I’ll start this post off with a riddle: What do Dr. Evil, Maxwell Smart, Lieutenant Frank Drebin, and Ron Burgundy all have in common? Yes they’re fictional. What else? Yes they have a job. Getting warmer. They’re all perceived as wholly incompetent by their peers. A+ for you. These individuals, seriously lacking any method of realistic self-appraisal, operate in a world largely unaware of their surroundings, even when feedback is available. It’s so dreadful and ridiculous at times; it makes you yearn for someone to bring them back to earth, like Simon Cowell.
Did you hear the glass shatter as you just realized the truth? These individuals don’t exist solely in movie land. American Idol was one of the first to prove that these people really do exist. It is probably no surprise that the second highest overall viewership of Idol (next to the final performances) comes during the try-outs, especially the very first round of cuts. We watch as these atrocious performers belt their hearts out in front of an audience of millions, get rejected, and still come back for next season’s tryouts. You can’t help but think they truly do believe they are actually good singers. I’ve heard it likened to a car crash, absolutely horrible to watch, but you just can’t turn away.
It’s pretty possible. Quoting Charles Darwin, “Ignorance more frequently begets confidence than does knowledge.” This quote was cited as being one of the foundations for research conducted by Justin Kruger and David Dunning; research so influential they coined this form of illusory superiority the “Dunning-Kruger Effect.” It states that “individuals lacking in a given skill will tend to overestimate their own level of said skill” and overall, fail to recognize how extremely inadequate they are. Simply put, you don’t know what you don’t know. Think of it like finding a new and shorter route to work in the morning. Ignorance was bliss until you found a better way. Feedback is the key to ending illusory superiority. So why do some of these people still not get it?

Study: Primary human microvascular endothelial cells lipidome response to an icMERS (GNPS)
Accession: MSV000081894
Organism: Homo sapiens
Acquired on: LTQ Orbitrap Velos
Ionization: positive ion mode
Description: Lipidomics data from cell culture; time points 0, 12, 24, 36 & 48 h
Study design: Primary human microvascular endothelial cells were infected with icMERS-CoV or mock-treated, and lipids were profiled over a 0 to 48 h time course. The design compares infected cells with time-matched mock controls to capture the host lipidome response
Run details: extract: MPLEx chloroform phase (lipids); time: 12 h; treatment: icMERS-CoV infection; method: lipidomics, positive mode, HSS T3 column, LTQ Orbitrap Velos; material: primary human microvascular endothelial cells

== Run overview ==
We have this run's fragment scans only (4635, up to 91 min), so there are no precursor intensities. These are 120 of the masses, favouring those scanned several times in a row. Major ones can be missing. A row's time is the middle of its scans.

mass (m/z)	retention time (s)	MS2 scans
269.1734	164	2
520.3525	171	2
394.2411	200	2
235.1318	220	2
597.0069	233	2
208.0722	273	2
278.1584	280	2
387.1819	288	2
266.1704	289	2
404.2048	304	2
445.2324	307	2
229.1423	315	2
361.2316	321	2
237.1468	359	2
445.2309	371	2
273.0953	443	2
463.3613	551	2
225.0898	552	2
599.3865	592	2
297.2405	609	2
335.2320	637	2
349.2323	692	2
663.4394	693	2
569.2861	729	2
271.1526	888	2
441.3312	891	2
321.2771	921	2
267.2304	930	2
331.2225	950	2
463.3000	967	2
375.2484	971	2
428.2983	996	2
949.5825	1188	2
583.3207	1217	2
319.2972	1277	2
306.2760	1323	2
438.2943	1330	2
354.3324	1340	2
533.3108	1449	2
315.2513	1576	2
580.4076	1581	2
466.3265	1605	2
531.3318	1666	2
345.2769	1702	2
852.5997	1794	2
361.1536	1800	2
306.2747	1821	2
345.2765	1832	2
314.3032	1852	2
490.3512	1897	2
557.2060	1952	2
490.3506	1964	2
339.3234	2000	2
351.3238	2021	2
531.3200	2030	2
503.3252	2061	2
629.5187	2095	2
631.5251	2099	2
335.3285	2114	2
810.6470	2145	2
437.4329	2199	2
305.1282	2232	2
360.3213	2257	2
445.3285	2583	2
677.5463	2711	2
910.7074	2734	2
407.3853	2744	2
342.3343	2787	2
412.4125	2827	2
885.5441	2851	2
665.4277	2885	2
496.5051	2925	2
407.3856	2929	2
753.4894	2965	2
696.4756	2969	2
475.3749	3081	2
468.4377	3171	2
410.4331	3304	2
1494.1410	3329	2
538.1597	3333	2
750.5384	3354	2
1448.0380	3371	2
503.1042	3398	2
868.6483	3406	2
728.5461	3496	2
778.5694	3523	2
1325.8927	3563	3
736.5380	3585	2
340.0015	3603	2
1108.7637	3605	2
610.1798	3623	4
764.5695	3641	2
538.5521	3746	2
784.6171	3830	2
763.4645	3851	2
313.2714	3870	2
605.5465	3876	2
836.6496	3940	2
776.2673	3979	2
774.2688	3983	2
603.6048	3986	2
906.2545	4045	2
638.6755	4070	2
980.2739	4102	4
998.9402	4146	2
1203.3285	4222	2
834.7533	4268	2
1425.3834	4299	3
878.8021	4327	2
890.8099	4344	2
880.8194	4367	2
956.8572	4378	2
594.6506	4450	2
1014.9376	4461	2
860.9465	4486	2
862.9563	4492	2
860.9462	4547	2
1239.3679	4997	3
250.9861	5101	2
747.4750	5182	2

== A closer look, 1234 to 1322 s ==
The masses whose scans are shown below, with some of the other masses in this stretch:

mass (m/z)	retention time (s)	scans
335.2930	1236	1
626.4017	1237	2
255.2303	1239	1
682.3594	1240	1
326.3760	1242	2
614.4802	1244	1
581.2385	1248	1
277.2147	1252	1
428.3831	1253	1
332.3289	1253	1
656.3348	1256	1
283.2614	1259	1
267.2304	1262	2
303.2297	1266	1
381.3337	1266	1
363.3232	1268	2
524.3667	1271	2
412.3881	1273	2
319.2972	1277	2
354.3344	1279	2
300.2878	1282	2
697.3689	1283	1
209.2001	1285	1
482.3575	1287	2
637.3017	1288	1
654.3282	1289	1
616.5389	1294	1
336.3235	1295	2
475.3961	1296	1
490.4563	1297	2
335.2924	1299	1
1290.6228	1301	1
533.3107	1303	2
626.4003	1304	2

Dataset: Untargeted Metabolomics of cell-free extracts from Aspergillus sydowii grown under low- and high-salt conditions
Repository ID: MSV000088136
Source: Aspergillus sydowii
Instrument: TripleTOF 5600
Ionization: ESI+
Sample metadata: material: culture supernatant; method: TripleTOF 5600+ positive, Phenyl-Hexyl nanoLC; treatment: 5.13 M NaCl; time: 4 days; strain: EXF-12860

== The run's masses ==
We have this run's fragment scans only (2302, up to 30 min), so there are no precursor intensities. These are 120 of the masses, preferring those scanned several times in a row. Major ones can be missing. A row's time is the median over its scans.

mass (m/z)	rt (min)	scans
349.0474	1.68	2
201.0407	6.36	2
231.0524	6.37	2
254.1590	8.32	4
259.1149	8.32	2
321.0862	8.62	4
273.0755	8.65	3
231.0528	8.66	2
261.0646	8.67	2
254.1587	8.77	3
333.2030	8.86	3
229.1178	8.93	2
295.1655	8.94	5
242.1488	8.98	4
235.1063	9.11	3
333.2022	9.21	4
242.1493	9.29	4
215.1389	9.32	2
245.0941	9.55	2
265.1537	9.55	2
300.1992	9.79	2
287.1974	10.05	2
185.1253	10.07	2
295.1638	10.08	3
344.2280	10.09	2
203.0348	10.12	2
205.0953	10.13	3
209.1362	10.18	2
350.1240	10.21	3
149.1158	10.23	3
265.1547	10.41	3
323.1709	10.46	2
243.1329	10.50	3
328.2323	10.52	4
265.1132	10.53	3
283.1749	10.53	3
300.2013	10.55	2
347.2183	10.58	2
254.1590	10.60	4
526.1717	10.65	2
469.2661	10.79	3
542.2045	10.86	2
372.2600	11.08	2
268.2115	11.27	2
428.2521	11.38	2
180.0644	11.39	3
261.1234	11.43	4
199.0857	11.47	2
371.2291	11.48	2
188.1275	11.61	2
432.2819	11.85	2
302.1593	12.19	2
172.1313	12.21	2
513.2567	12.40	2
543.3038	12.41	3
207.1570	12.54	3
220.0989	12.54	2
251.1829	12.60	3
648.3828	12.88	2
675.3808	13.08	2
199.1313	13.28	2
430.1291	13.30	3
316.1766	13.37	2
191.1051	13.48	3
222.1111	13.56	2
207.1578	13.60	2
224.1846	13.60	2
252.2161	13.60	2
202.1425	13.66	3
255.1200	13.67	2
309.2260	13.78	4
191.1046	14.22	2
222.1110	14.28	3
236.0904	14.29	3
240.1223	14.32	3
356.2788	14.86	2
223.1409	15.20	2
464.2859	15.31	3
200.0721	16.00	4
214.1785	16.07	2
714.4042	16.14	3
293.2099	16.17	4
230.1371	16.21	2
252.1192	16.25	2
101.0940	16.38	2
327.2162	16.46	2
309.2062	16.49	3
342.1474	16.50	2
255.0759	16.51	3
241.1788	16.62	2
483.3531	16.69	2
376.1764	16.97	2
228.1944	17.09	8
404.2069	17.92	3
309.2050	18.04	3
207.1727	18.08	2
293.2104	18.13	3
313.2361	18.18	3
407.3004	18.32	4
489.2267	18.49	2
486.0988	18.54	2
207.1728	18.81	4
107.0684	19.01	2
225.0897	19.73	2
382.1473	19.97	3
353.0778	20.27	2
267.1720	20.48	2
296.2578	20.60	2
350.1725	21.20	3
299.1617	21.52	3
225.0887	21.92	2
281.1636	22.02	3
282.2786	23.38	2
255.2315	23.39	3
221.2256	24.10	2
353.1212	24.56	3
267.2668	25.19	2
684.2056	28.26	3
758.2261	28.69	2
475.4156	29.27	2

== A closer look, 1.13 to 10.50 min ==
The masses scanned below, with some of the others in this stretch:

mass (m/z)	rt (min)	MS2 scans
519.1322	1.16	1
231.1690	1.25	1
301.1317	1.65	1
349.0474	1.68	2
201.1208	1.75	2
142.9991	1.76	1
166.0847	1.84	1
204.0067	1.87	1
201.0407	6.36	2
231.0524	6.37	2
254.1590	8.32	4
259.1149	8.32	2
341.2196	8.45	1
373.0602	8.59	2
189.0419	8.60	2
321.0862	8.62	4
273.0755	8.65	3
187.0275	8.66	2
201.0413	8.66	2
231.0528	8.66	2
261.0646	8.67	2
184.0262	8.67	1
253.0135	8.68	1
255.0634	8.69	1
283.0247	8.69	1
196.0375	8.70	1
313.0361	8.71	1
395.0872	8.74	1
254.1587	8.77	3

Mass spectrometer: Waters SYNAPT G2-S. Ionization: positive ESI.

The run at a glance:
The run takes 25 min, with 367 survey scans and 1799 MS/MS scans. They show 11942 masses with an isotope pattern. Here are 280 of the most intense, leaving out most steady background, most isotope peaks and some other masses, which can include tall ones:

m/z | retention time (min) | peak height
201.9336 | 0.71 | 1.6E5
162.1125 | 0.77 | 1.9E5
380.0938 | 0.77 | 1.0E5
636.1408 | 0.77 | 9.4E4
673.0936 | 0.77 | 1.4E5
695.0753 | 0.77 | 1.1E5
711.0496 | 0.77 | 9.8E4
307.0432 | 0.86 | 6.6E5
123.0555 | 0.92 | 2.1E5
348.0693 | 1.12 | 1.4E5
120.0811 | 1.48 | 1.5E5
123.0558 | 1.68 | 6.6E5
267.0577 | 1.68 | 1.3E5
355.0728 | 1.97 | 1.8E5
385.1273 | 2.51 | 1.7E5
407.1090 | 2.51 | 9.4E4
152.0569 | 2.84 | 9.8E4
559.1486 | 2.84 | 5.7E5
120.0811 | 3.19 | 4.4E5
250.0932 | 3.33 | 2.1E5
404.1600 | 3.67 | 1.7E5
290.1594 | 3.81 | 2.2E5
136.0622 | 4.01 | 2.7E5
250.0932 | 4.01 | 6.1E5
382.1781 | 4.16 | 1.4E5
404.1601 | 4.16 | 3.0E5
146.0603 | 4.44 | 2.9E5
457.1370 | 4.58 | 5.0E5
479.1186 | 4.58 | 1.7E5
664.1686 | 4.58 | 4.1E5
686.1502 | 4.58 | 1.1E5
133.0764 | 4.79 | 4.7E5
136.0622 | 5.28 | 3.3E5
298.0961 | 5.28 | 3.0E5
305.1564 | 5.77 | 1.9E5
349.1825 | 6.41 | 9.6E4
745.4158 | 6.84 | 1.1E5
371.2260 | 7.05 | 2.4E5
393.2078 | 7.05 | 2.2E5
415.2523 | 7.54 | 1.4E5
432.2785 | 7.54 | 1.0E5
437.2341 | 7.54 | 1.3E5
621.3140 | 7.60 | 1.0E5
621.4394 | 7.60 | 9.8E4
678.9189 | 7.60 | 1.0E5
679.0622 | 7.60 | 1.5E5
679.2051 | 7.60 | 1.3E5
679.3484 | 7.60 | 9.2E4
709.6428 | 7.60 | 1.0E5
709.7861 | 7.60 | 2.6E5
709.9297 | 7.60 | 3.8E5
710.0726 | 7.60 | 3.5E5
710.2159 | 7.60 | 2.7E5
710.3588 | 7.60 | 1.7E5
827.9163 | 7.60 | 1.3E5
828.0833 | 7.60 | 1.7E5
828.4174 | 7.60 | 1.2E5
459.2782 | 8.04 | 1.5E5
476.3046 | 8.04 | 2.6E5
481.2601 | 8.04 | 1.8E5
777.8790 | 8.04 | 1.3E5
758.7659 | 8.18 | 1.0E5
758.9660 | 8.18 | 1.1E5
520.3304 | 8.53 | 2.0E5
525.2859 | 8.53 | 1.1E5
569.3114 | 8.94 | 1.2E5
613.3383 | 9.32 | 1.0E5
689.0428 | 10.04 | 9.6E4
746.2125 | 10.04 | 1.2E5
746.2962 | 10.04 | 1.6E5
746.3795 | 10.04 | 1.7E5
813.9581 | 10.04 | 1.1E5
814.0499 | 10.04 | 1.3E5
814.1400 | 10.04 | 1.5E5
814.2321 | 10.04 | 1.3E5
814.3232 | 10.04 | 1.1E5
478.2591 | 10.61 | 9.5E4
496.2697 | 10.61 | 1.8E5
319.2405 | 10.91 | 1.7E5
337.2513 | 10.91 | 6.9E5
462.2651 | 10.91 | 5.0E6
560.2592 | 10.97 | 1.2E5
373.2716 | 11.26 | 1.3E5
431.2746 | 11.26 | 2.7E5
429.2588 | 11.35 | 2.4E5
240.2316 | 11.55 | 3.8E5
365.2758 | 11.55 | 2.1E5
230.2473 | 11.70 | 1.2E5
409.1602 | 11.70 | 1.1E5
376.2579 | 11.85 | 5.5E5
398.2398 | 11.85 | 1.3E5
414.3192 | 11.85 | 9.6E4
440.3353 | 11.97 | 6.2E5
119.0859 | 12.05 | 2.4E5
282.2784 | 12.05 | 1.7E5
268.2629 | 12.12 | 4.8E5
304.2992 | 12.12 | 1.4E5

When it comes down to discussing competencies, I frequently get strange looks when I state that emotional intelligence is essential to success in a wide variety of positions. Granted, it may not be the first thing that comes to mind, but let me assure you, this ability to process feedback effectively is paramount, especially if you expect your hires to develop into power-players. What do you get when you couple the Dunning-Kruger effect with a lack of emotional intelligence? Turn back to American Idol and envision them one cubicle over.
Is it possible for an individual to do well in a position with zero emotional intelligence? Absolutely. If they are a high performer, you don’t expect or need that person to change, and have individuals willing to compensate for any of their shortcomings, by all means I say hire them. Superstars do exist, but it is a bit of a fairy tale to assume that every individual who walks through your door won’t need to be developed at some point in their career. No selection system can truly incorporate every skill, ability, or piece of knowledge into the hiring process either. However, by hiring for emotional intelligence and implementing a solid feedback system, you know any gaps can be filled and your workforce will become stronger from within.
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